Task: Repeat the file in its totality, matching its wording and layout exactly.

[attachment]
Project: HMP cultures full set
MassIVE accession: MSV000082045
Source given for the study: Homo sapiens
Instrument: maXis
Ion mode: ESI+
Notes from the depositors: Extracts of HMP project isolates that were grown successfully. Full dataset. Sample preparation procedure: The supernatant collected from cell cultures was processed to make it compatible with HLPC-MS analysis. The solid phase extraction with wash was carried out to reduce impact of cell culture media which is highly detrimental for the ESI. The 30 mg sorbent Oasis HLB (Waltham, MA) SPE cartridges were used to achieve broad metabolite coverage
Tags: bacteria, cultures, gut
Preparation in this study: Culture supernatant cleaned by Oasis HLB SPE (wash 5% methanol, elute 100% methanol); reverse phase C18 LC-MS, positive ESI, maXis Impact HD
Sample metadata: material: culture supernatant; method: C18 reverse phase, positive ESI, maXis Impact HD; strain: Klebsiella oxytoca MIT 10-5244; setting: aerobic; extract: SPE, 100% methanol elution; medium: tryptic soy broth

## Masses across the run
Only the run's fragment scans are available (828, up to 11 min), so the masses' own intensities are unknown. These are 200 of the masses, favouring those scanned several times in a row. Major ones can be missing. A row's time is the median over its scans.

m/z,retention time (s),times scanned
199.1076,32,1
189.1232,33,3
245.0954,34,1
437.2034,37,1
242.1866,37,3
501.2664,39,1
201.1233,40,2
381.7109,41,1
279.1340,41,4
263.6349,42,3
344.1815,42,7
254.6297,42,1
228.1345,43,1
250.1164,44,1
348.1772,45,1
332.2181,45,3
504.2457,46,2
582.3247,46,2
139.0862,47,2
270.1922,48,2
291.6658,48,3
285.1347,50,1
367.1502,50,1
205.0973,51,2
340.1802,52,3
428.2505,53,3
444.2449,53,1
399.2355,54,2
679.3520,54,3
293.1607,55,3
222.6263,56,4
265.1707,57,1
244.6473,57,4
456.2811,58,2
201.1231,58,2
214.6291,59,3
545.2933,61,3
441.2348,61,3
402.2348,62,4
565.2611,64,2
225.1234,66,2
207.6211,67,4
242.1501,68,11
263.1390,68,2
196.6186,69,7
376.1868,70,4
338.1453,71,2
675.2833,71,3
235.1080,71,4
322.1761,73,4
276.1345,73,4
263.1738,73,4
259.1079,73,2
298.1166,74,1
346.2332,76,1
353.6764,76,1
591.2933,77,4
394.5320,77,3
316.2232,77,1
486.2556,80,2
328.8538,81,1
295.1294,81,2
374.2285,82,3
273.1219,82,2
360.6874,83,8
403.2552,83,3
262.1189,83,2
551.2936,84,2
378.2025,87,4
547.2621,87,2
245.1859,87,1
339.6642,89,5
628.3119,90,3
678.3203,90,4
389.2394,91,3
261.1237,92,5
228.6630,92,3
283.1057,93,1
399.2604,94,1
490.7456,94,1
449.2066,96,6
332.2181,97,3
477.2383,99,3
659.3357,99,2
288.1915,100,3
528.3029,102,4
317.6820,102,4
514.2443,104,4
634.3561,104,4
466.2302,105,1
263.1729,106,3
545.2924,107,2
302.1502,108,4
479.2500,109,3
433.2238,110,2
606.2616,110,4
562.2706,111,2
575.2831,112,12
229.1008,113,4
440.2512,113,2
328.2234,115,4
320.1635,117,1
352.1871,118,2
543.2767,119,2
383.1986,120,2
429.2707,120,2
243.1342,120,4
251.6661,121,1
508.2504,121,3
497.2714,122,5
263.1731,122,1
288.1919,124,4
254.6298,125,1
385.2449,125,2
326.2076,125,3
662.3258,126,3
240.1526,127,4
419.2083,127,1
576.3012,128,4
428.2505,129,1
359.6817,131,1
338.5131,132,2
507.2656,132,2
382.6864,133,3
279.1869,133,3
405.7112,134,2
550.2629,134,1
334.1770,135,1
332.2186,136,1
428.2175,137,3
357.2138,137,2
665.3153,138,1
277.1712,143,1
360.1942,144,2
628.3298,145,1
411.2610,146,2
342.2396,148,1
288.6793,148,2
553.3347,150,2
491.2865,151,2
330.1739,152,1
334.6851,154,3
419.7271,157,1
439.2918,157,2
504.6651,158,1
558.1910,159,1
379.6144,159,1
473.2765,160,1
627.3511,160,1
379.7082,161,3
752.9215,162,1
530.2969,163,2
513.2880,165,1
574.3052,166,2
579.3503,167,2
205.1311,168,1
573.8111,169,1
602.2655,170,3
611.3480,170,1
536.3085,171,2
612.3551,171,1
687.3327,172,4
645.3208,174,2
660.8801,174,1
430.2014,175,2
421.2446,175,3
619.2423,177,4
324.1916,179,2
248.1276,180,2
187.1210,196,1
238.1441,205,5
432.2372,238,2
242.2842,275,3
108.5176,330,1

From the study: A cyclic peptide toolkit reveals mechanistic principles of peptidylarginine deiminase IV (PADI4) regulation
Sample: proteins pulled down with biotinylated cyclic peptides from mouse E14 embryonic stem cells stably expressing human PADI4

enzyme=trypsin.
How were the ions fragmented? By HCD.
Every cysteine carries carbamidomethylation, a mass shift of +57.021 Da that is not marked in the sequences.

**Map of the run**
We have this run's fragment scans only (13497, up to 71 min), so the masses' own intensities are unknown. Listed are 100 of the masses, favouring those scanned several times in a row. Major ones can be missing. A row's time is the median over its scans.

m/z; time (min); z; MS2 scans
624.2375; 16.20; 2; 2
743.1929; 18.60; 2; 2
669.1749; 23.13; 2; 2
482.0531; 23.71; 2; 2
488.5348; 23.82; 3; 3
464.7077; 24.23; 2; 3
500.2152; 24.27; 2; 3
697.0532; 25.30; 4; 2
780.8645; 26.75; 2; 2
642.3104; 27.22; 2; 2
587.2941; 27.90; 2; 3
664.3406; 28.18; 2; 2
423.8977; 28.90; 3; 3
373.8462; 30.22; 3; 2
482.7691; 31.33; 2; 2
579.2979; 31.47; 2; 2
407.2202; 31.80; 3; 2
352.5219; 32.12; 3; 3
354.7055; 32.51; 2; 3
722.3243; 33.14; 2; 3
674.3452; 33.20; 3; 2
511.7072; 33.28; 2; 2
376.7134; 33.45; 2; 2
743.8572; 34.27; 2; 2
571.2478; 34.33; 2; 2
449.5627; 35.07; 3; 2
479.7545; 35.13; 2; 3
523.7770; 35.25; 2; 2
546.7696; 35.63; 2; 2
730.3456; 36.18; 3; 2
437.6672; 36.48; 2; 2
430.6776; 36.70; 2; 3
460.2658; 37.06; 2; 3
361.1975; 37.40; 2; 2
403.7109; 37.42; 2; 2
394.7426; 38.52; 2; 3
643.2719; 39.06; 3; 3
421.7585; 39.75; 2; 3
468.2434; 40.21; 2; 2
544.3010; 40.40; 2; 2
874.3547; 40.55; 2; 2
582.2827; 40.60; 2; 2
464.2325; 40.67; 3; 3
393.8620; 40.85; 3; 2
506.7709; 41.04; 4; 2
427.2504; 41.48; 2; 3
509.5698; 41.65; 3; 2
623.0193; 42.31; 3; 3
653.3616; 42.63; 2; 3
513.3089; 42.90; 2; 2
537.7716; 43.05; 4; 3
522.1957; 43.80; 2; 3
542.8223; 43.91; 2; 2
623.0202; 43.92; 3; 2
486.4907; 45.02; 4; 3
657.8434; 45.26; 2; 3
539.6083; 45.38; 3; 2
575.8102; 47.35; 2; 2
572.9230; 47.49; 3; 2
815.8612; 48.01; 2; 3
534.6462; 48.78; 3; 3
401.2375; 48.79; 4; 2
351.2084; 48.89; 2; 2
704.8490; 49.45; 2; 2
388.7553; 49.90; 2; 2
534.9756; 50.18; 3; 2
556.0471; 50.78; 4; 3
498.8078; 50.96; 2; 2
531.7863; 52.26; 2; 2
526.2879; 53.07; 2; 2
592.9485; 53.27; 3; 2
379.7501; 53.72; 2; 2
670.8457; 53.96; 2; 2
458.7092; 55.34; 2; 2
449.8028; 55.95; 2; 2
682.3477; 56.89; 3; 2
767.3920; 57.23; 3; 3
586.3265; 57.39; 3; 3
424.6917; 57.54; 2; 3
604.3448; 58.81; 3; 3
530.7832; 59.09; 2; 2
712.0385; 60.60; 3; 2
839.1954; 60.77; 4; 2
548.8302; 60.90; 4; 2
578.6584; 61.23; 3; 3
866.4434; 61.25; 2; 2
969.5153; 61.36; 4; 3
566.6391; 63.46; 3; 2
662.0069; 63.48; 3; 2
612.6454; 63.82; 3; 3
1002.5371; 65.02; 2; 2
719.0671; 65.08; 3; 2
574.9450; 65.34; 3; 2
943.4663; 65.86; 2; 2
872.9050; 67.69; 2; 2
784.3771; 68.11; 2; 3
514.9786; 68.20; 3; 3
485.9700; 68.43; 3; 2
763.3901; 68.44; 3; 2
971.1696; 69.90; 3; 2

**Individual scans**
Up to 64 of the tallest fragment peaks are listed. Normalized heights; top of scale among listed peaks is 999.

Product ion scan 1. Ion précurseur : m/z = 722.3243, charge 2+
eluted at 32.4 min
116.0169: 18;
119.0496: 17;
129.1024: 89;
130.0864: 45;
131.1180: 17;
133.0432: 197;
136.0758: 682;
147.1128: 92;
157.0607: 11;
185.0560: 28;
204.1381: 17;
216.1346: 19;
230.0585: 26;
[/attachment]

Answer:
Project: HMP cultures full set
MassIVE accession: MSV000082045
Source given for the study: Homo sapiens
Instrument: maXis
Ion mode: ESI+
Notes from the depositors: Extracts of HMP project isolates that were grown successfully. Full dataset. Sample preparation procedure: The supernatant collected from cell cultures was processed to make it compatible with HLPC-MS analysis. The solid phase extraction with wash was carried out to reduce impact of cell culture media which is highly detrimental for the ESI. The 30 mg sorbent Oasis HLB (Waltham, MA) SPE cartridges were used to achieve broad metabolite coverage
Tags: bacteria, cultures, gut
Preparation in this study: Culture supernatant cleaned by Oasis HLB SPE (wash 5% methanol, elute 100% methanol); reverse phase C18 LC-MS, positive ESI, maXis Impact HD
Sample metadata: material: culture supernatant; method: C18 reverse phase, positive ESI, maXis Impact HD; strain: Klebsiella oxytoca MIT 10-5244; setting: aerobic; extract: SPE, 100% methanol elution; medium: tryptic soy broth

## Masses across the run
Only the run's fragment scans are available (828, up to 11 min), so the masses' own intensities are unknown. These are 200 of the masses, favouring those scanned several times in a row. Major ones can be missing. A row's time is the median over its scans.

m/z,retention time (s),times scanned
199.1076,32,1
189.1232,33,3
245.0954,34,1
437.2034,37,1
242.1866,37,3
501.2664,39,1
201.1233,40,2
381.7109,41,1
279.1340,41,4
263.6349,42,3
344.1815,42,7
254.6297,42,1
228.1345,43,1
250.1164,44,1
348.1772,45,1
332.2181,45,3
504.2457,46,2
582.3247,46,2
139.0862,47,2
270.1922,48,2
291.6658,48,3
285.1347,50,1
367.1502,50,1
205.0973,51,2
340.1802,52,3
428.2505,53,3
444.2449,53,1
399.2355,54,2
679.3520,54,3
293.1607,55,3
222.6263,56,4
265.1707,57,1
244.6473,57,4
456.2811,58,2
201.1231,58,2
214.6291,59,3
545.2933,61,3
441.2348,61,3
402.2348,62,4
565.2611,64,2
225.1234,66,2
207.6211,67,4
242.1501,68,11
263.1390,68,2
196.6186,69,7
376.1868,70,4
338.1453,71,2
675.2833,71,3
235.1080,71,4
322.1761,73,4
276.1345,73,4
263.1738,73,4
259.1079,73,2
298.1166,74,1
346.2332,76,1
353.6764,76,1
591.2933,77,4
394.5320,77,3
316.2232,77,1
486.2556,80,2
328.8538,81,1
295.1294,81,2
374.2285,82,3
273.1219,82,2
360.6874,83,8
403.2552,83,3
262.1189,83,2
551.2936,84,2
378.2025,87,4
547.2621,87,2
245.1859,87,1
339.6642,89,5
628.3119,90,3
678.3203,90,4
389.2394,91,3
261.1237,92,5
228.6630,92,3
283.1057,93,1
399.2604,94,1
490.7456,94,1
449.2066,96,6
332.2181,97,3
477.2383,99,3
659.3357,99,2
288.1915,100,3
528.3029,102,4
317.6820,102,4
514.2443,104,4
634.3561,104,4
466.2302,105,1
263.1729,106,3
545.2924,107,2
302.1502,108,4
479.2500,109,3
433.2238,110,2
606.2616,110,4
562.2706,111,2
575.2831,112,12
229.1008,113,4
440.2512,113,2
328.2234,115,4
320.1635,117,1
352.1871,118,2
543.2767,119,2
383.1986,120,2
429.2707,120,2
243.1342,120,4
251.6661,121,1
508.2504,121,3
497.2714,122,5
263.1731,122,1
288.1919,124,4
254.6298,125,1
385.2449,125,2
326.2076,125,3
662.3258,126,3
240.1526,127,4
419.2083,127,1
576.3012,128,4
428.2505,129,1
359.6817,131,1
338.5131,132,2
507.2656,132,2
382.6864,133,3
279.1869,133,3
405.7112,134,2
550.2629,134,1
334.1770,135,1
332.2186,136,1
428.2175,137,3
357.2138,137,2
665.3153,138,1
277.1712,143,1
360.1942,144,2
628.3298,145,1
411.2610,146,2
342.2396,148,1
288.6793,148,2
553.3347,150,2
491.2865,151,2
330.1739,152,1
334.6851,154,3
419.7271,157,1
439.2918,157,2
504.6651,158,1
558.1910,159,1
379.6144,159,1
473.2765,160,1
627.3511,160,1
379.7082,161,3
752.9215,162,1
530.2969,163,2
513.2880,165,1
574.3052,166,2
579.3503,167,2
205.1311,168,1
573.8111,169,1
602.2655,170,3
611.3480,170,1
536.3085,171,2
612.3551,171,1
687.3327,172,4
645.3208,174,2
660.8801,174,1
430.2014,175,2
421.2446,175,3
619.2423,177,4
324.1916,179,2
248.1276,180,2
187.1210,196,1
238.1441,205,5
432.2372,238,2
242.2842,275,3
108.5176,330,1

From the study: A cyclic peptide toolkit reveals mechanistic principles of peptidylarginine deiminase IV (PADI4) regulation
Sample: proteins pulled down with biotinylated cyclic peptides from mouse E14 embryonic stem cells stably expressing human PADI4

enzyme=trypsin.
How were the ions fragmented? By HCD.
Every cysteine carries carbamidomethylation, a mass shift of +57.021 Da that is not marked in the sequences.

**Map of the run**
We have this run's fragment scans only (13497, up to 71 min), so the masses' own intensities are unknown. Listed are 100 of the masses, favouring those scanned several times in a row. Major ones can be missing. A row's time is the median over its scans.

m/z; time (min); z; MS2 scans
624.2375; 16.20; 2; 2
743.1929; 18.60; 2; 2
669.1749; 23.13; 2; 2
482.0531; 23.71; 2; 2
488.5348; 23.82; 3; 3
464.7077; 24.23; 2; 3
500.2152; 24.27; 2; 3
697.0532; 25.30; 4; 2
780.8645; 26.75; 2; 2
642.3104; 27.22; 2; 2
587.2941; 27.90; 2; 3
664.3406; 28.18; 2; 2
423.8977; 28.90; 3; 3
373.8462; 30.22; 3; 2
482.7691; 31.33; 2; 2
579.2979; 31.47; 2; 2
407.2202; 31.80; 3; 2
352.5219; 32.12; 3; 3
354.7055; 32.51; 2; 3
722.3243; 33.14; 2; 3
674.3452; 33.20; 3; 2
511.7072; 33.28; 2; 2
376.7134; 33.45; 2; 2
743.8572; 34.27; 2; 2
571.2478; 34.33; 2; 2
449.5627; 35.07; 3; 2
479.7545; 35.13; 2; 3
523.7770; 35.25; 2; 2
546.7696; 35.63; 2; 2
730.3456; 36.18; 3; 2
437.6672; 36.48; 2; 2
430.6776; 36.70; 2; 3
460.2658; 37.06; 2; 3
361.1975; 37.40; 2; 2
403.7109; 37.42; 2; 2
394.7426; 38.52; 2; 3
643.2719; 39.06; 3; 3
421.7585; 39.75; 2; 3
468.2434; 40.21; 2; 2
544.3010; 40.40; 2; 2
874.3547; 40.55; 2; 2
582.2827; 40.60; 2; 2
464.2325; 40.67; 3; 3
393.8620; 40.85; 3; 2
506.7709; 41.04; 4; 2
427.2504; 41.48; 2; 3
509.5698; 41.65; 3; 2
623.0193; 42.31; 3; 3
653.3616; 42.63; 2; 3
513.3089; 42.90; 2; 2
537.7716; 43.05; 4; 3
522.1957; 43.80; 2; 3
542.8223; 43.91; 2; 2
623.0202; 43.92; 3; 2
486.4907; 45.02; 4; 3
657.8434; 45.26; 2; 3
539.6083; 45.38; 3; 2
575.8102; 47.35; 2; 2
572.9230; 47.49; 3; 2
815.8612; 48.01; 2; 3
534.6462; 48.78; 3; 3
401.2375; 48.79; 4; 2
351.2084; 48.89; 2; 2
704.8490; 49.45; 2; 2
388.7553; 49.90; 2; 2
534.9756; 50.18; 3; 2
556.0471; 50.78; 4; 3
498.8078; 50.96; 2; 2
531.7863; 52.26; 2; 2
526.2879; 53.07; 2; 2
592.9485; 53.27; 3; 2
379.7501; 53.72; 2; 2
670.8457; 53.96; 2; 2
458.7092; 55.34; 2; 2
449.8028; 55.95; 2; 2
682.3477; 56.89; 3; 2
767.3920; 57.23; 3; 3
586.3265; 57.39; 3; 3
424.6917; 57.54; 2; 3
604.3448; 58.81; 3; 3
530.7832; 59.09; 2; 2
712.0385; 60.60; 3; 2
839.1954; 60.77; 4; 2
548.8302; 60.90; 4; 2
578.6584; 61.23; 3; 3
866.4434; 61.25; 2; 2
969.5153; 61.36; 4; 3
566.6391; 63.46; 3; 2
662.0069; 63.48; 3; 2
612.6454; 63.82; 3; 3
1002.5371; 65.02; 2; 2
719.0671; 65.08; 3; 2
574.9450; 65.34; 3; 2
943.4663; 65.86; 2; 2
872.9050; 67.69; 2; 2
784.3771; 68.11; 2; 3
514.9786; 68.20; 3; 3
485.9700; 68.43; 3; 2
763.3901; 68.44; 3; 2
971.1696; 69.90; 3; 2

**Individual scans**
Up to 64 of the tallest fragment peaks are listed. Normalized heights; top of scale among listed peaks is 999.

Product ion scan 1. Ion précurseur : m/z = 722.3243, charge 2+
eluted at 32.4 min
116.0169: 18;
119.0496: 17;
129.1024: 89;
130.0864: 45;
131.1180: 17;
133.0432: 197;
136.0758: 682;
147.1128: 92;
157.0607: 11;
185.0560: 28;
204.1381: 17;
216.1346: 19;
230.0585: 26;